Keep Your Dog Safe In Hot Weather

Reading this article could save your dog's life. Summertime brings longer days, warmer temperatures and a need for safety. Whether you live in the far north, the deep south, the coast or the desert, the more you know about hot weather dog safety, the better.

For example, at temperatures of 50, 60 or even 70 degrees Fahrenheit (depending on humidity levels) leaving your dog in the car can turn into a fatality. Dog heat stroke happens fast. Many places have laws about leaving an animal unattended in a vehicle and the places that don't, should.

Think about it! If its 70 degrees, humidity is moderate (heat index is 80-85 degrees) but all the car windows are rolled up with a 1-3" opening, the car is in the direct sun, or even the shade, and you're leaving your dog in the car for more than 5 minutes. Could this be a problem? Maybe it's 80 or 90 degrees Fahrenheit (heat index of nearly 100 degrees) and you leave your dog in the car.

Take a moment and ask yourself, is this safe? Ask yourself if you would be safe left in the conditions you plan to leave your dog in. Would a baby be safe? If your answer is no, then your dog won't be safe either. Would a police officer, animal control officer, or veterinarian scold you or possibly ticket you for leaving your dog? If the answer is yes, then don't do it.

If you have any doubt about your dog's safety, listen to that and act accordingly. In the spring & summer months, dog heat exhaustion & heat stroke is the main concern. Believe me, watching a dog succumb due to heat exhaustion or stroke is heart breaking. They refuse water & food, are lethargic, breath rapidly, can't get up, are disoriented, vomit continually, have uncontrollable diarrhea, and slowly die.

To protect your dog from heat exhaustion and heat stroke, read the following:

*Don't leave you dog in the car unless you plan to leave the air conditioner running.

*Don't let your dog run in the middle of the day. Let your dog go for it in the early morning or at night when it's cooler.

*Keep in mind if you live in a highly humid/tropical climate, when it's 90 degrees and humidity is high, the heat index is typically over 100 degrees. Exercise your dog when humidity and the heat index is very low.

*Take stock if your dog has dark colored fur. They will get hot faster (black absorbs heat where white repels it).

*Be especially careful with short snouted dogs like pugs, bulldogs, mastiffs and shih tzu's. These breeds overheat much faster and are highly susceptible to dog heat stroke.

*Provide shade for your dog. Buy a tarp or a sheet and put it up if necessary. It's a lot cheaper than a vet bill.

*Always have fresh, clean water available for your dog. Dogs need hydration just like humans. Have a large plastic dish (metal gets hot) & leave your garden hose slightly running into the dish. A vet bill can be much higher than a water bill.

*No! An ice cold beer is not the answer on a hot summer day for your dog! Alcohol is poison for your dog. Give your dog lots of cold, clean water.

*Please don't tether your dog outside when it's hot. Dogs easily get the tether wrapped around various objects and end up in the sun. This is a recipe for dog heat stroke.

*Remember your dog doesn't wear shoes and asphalt, concrete, etc. get very hot in the summer sun. Burnt puppy pads are very painful and can become a serious issue quickly. Imagine walking barefoot on asphalt in the summer. Ouch! Walk your dog when it's cooler outside and preferably in shaded areas.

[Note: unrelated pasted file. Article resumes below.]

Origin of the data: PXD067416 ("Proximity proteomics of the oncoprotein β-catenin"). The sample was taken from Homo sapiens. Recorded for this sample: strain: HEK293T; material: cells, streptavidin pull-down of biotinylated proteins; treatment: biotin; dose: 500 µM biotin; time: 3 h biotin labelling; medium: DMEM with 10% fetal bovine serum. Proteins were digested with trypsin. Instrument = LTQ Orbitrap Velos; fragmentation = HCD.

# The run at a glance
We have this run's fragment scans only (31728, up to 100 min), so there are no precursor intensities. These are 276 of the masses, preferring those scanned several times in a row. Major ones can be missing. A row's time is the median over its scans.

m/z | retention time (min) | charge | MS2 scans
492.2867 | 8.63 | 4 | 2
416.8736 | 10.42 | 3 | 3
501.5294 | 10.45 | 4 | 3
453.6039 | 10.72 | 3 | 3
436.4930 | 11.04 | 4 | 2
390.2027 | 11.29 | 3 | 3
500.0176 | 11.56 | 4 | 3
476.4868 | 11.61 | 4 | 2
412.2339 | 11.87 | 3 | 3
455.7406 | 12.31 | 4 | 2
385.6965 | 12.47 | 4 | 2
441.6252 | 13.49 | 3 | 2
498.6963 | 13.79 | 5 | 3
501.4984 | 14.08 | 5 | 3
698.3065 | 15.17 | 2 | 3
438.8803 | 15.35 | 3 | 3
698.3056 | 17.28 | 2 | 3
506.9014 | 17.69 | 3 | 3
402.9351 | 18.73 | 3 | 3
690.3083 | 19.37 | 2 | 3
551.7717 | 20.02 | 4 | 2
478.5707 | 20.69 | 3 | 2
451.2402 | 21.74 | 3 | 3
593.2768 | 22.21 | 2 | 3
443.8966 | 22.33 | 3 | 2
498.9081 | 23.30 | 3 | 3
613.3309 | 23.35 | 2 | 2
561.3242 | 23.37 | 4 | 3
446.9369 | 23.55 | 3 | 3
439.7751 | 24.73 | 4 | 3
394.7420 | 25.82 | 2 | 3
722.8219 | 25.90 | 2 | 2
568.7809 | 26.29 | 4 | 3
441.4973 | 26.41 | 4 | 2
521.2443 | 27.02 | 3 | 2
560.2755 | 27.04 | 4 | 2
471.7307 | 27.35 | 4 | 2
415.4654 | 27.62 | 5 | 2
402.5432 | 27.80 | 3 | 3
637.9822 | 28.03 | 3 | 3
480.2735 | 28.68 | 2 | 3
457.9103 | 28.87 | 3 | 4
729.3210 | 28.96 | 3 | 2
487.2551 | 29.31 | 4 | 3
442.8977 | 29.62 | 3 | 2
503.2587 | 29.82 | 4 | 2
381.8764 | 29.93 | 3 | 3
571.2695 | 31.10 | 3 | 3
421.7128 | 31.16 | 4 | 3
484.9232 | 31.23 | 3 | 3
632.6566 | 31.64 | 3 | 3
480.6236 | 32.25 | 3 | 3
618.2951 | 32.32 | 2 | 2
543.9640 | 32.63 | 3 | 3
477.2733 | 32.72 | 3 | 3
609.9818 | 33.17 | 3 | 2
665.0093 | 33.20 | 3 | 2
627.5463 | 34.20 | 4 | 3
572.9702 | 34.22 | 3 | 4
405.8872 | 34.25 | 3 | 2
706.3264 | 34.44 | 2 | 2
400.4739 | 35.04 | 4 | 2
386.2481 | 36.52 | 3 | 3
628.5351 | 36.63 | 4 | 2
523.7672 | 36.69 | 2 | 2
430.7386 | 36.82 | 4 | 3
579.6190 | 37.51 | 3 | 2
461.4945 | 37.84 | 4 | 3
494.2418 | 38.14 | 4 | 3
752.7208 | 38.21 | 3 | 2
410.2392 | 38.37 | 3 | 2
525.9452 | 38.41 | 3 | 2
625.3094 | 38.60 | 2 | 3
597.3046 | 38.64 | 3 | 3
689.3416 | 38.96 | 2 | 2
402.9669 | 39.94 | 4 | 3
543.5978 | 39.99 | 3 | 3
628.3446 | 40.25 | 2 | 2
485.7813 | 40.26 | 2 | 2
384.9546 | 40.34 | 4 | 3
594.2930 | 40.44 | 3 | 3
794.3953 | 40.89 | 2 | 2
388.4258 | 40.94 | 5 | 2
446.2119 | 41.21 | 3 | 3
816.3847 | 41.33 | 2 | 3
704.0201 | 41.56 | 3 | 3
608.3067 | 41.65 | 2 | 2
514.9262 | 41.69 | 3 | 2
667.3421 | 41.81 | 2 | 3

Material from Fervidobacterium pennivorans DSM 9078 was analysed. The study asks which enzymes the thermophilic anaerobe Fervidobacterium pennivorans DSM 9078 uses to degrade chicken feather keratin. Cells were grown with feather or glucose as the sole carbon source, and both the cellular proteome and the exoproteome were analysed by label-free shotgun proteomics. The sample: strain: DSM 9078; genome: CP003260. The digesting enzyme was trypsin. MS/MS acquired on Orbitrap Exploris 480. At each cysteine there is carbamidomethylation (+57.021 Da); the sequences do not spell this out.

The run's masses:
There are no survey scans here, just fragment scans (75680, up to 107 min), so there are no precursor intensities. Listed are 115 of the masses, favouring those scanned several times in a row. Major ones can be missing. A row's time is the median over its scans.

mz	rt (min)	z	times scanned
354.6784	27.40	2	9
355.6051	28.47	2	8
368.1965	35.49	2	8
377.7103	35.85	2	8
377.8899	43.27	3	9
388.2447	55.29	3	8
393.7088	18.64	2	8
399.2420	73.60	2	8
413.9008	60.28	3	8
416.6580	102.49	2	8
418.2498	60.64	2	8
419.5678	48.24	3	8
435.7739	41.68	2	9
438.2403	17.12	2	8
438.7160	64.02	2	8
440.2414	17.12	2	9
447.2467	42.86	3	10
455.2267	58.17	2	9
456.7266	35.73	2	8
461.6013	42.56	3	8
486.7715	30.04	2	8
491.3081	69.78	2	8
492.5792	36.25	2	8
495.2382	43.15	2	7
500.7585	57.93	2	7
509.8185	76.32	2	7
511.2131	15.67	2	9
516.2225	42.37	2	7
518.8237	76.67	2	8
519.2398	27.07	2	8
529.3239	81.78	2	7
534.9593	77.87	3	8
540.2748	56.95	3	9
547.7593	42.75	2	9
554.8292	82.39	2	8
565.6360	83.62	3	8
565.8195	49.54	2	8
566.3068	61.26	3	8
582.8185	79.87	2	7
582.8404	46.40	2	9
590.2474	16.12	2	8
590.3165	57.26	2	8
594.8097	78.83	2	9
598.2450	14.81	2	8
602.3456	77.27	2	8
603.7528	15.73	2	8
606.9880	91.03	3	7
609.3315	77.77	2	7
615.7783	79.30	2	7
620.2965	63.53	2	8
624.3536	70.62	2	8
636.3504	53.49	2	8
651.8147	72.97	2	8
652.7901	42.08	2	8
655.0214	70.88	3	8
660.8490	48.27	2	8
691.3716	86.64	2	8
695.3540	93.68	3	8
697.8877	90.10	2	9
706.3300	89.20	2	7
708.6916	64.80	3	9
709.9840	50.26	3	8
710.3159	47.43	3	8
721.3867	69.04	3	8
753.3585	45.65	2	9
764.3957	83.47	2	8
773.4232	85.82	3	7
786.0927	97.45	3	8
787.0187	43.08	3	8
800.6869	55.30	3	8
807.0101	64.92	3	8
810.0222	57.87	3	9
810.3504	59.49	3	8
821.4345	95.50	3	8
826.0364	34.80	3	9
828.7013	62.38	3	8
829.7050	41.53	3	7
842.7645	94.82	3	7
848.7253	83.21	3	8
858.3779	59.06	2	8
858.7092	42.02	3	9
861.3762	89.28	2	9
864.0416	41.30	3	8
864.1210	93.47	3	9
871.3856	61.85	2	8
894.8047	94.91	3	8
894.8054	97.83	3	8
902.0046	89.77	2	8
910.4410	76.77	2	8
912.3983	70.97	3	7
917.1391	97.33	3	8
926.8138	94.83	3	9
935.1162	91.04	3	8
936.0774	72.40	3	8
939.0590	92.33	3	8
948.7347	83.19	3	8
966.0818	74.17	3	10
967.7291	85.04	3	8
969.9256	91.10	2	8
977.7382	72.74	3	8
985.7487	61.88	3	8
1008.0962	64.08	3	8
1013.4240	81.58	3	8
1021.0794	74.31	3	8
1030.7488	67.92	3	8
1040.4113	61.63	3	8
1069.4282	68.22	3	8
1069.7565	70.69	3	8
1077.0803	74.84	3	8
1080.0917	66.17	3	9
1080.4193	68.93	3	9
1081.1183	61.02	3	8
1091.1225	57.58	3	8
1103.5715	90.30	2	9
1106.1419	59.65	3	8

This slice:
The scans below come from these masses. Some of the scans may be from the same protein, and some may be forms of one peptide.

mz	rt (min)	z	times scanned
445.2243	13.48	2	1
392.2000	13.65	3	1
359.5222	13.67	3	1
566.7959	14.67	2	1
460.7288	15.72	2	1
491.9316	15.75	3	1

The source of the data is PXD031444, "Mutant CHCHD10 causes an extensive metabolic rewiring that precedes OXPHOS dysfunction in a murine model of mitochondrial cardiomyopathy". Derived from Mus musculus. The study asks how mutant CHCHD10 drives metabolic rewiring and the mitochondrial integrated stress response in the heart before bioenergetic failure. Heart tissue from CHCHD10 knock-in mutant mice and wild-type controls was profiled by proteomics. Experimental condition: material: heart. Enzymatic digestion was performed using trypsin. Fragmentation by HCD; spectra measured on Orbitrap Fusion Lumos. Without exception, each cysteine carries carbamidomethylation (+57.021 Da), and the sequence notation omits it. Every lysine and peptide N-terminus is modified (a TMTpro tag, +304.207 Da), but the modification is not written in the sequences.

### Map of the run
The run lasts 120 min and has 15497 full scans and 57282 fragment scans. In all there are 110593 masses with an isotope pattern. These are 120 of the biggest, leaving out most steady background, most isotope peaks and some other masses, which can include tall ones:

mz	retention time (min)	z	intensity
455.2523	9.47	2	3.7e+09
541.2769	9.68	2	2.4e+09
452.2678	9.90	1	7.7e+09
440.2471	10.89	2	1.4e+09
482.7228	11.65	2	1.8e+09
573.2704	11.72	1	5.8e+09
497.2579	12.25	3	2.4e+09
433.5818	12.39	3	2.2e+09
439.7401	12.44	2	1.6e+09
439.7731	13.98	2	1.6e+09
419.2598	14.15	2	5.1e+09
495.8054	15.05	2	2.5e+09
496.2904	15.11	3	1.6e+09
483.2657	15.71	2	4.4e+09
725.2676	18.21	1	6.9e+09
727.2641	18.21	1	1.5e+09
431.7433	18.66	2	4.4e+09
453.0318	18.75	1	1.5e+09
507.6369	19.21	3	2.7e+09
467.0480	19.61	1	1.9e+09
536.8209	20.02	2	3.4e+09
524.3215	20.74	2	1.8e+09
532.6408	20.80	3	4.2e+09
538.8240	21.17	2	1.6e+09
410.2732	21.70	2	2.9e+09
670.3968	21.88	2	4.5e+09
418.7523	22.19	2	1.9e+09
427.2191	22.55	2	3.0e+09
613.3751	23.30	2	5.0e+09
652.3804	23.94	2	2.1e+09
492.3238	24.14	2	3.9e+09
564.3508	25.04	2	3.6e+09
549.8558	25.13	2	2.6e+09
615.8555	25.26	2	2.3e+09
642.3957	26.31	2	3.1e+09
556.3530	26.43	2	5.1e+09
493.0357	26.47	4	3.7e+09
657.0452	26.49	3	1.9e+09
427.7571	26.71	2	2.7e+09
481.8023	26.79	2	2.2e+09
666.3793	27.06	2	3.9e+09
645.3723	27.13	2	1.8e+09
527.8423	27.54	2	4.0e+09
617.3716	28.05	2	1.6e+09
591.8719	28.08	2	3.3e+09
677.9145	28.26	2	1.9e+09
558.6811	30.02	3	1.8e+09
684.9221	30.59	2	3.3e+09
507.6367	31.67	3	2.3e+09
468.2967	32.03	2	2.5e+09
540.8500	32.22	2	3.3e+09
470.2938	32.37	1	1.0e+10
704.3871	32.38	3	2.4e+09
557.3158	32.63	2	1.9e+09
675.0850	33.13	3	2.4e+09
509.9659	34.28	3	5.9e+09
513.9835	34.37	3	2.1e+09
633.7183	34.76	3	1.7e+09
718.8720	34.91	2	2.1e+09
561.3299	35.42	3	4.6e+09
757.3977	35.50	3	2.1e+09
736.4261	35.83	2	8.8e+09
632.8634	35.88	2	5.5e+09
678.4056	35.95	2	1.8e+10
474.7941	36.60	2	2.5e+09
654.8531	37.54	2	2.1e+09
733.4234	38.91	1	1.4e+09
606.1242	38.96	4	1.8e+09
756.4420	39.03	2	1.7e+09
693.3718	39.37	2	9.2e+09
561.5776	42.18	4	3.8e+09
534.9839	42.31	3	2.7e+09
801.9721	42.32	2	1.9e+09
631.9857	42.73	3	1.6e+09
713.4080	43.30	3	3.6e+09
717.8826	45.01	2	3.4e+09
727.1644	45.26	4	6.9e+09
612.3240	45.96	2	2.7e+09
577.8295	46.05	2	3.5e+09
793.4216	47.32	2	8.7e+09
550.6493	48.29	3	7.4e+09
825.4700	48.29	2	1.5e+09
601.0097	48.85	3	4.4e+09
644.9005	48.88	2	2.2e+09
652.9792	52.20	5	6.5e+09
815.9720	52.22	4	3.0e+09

*When you're out & about with your dog, don't let your dog drink from stagnant water sources. These often have bacteria & mold that will make your dog very sick.

*Never, ever leave your dog unsupervised around a swimming pool. They can easily drown. If you have a pool, train your dog where the stairs are located so they know how to get out. Just like children, keep an eye on your dog, at all times, when they're in the pool area.

Immediately call your veterinarian or animal emergency center if any of the following occur with regard to your dog:

*Rapid breathing with an increased heart rate.

*Your dog has discolored gums--Dogs with heat stroke have dull gray or pink gums instead of the normal red-pink color.

*Your dog is disoriented--they are unaware of their environment.

*Your dog isn't listening or obeying commands, seems lost or scared.

*Your dog has a wild or panicked expression.

If you suspect your dog may have heat stroke, first call your veterinarian or animal emergency center. Secondly, to help bring your dogs temperature down, do the following:

*Gently place a cool wash cloth on the unhaired belly area. Keep rinsing the cloth with fresh cool water and applying until your dog is calmer (this should only take about 5 minutes).

This is not a substitute for getting your dog to the veterinarian or animal emergency center. Get them checked out. It could save their life.

With the temperatures rising all over, be aware & make adjustments when necessary to take the very best care of your dog. If you have questions or concerns, talk with your veterinarian or veterinary technician.
Your dog relies on you to care for them. Do a good job. The rewards are priceless.

Miss Debra Rae has been around animals her entire life. For years she ran a veterinary clinic and an animal emergency center. She continues to research and write about dogs who are indeed man's best friend. Visit Miss Rae's website at http://www.goodpoopy.com and find information for your furry canine family member from obedience to nutrition, treats to hot & cold weather safety plus all you want to know (or not know) about fleas, ticks and worms.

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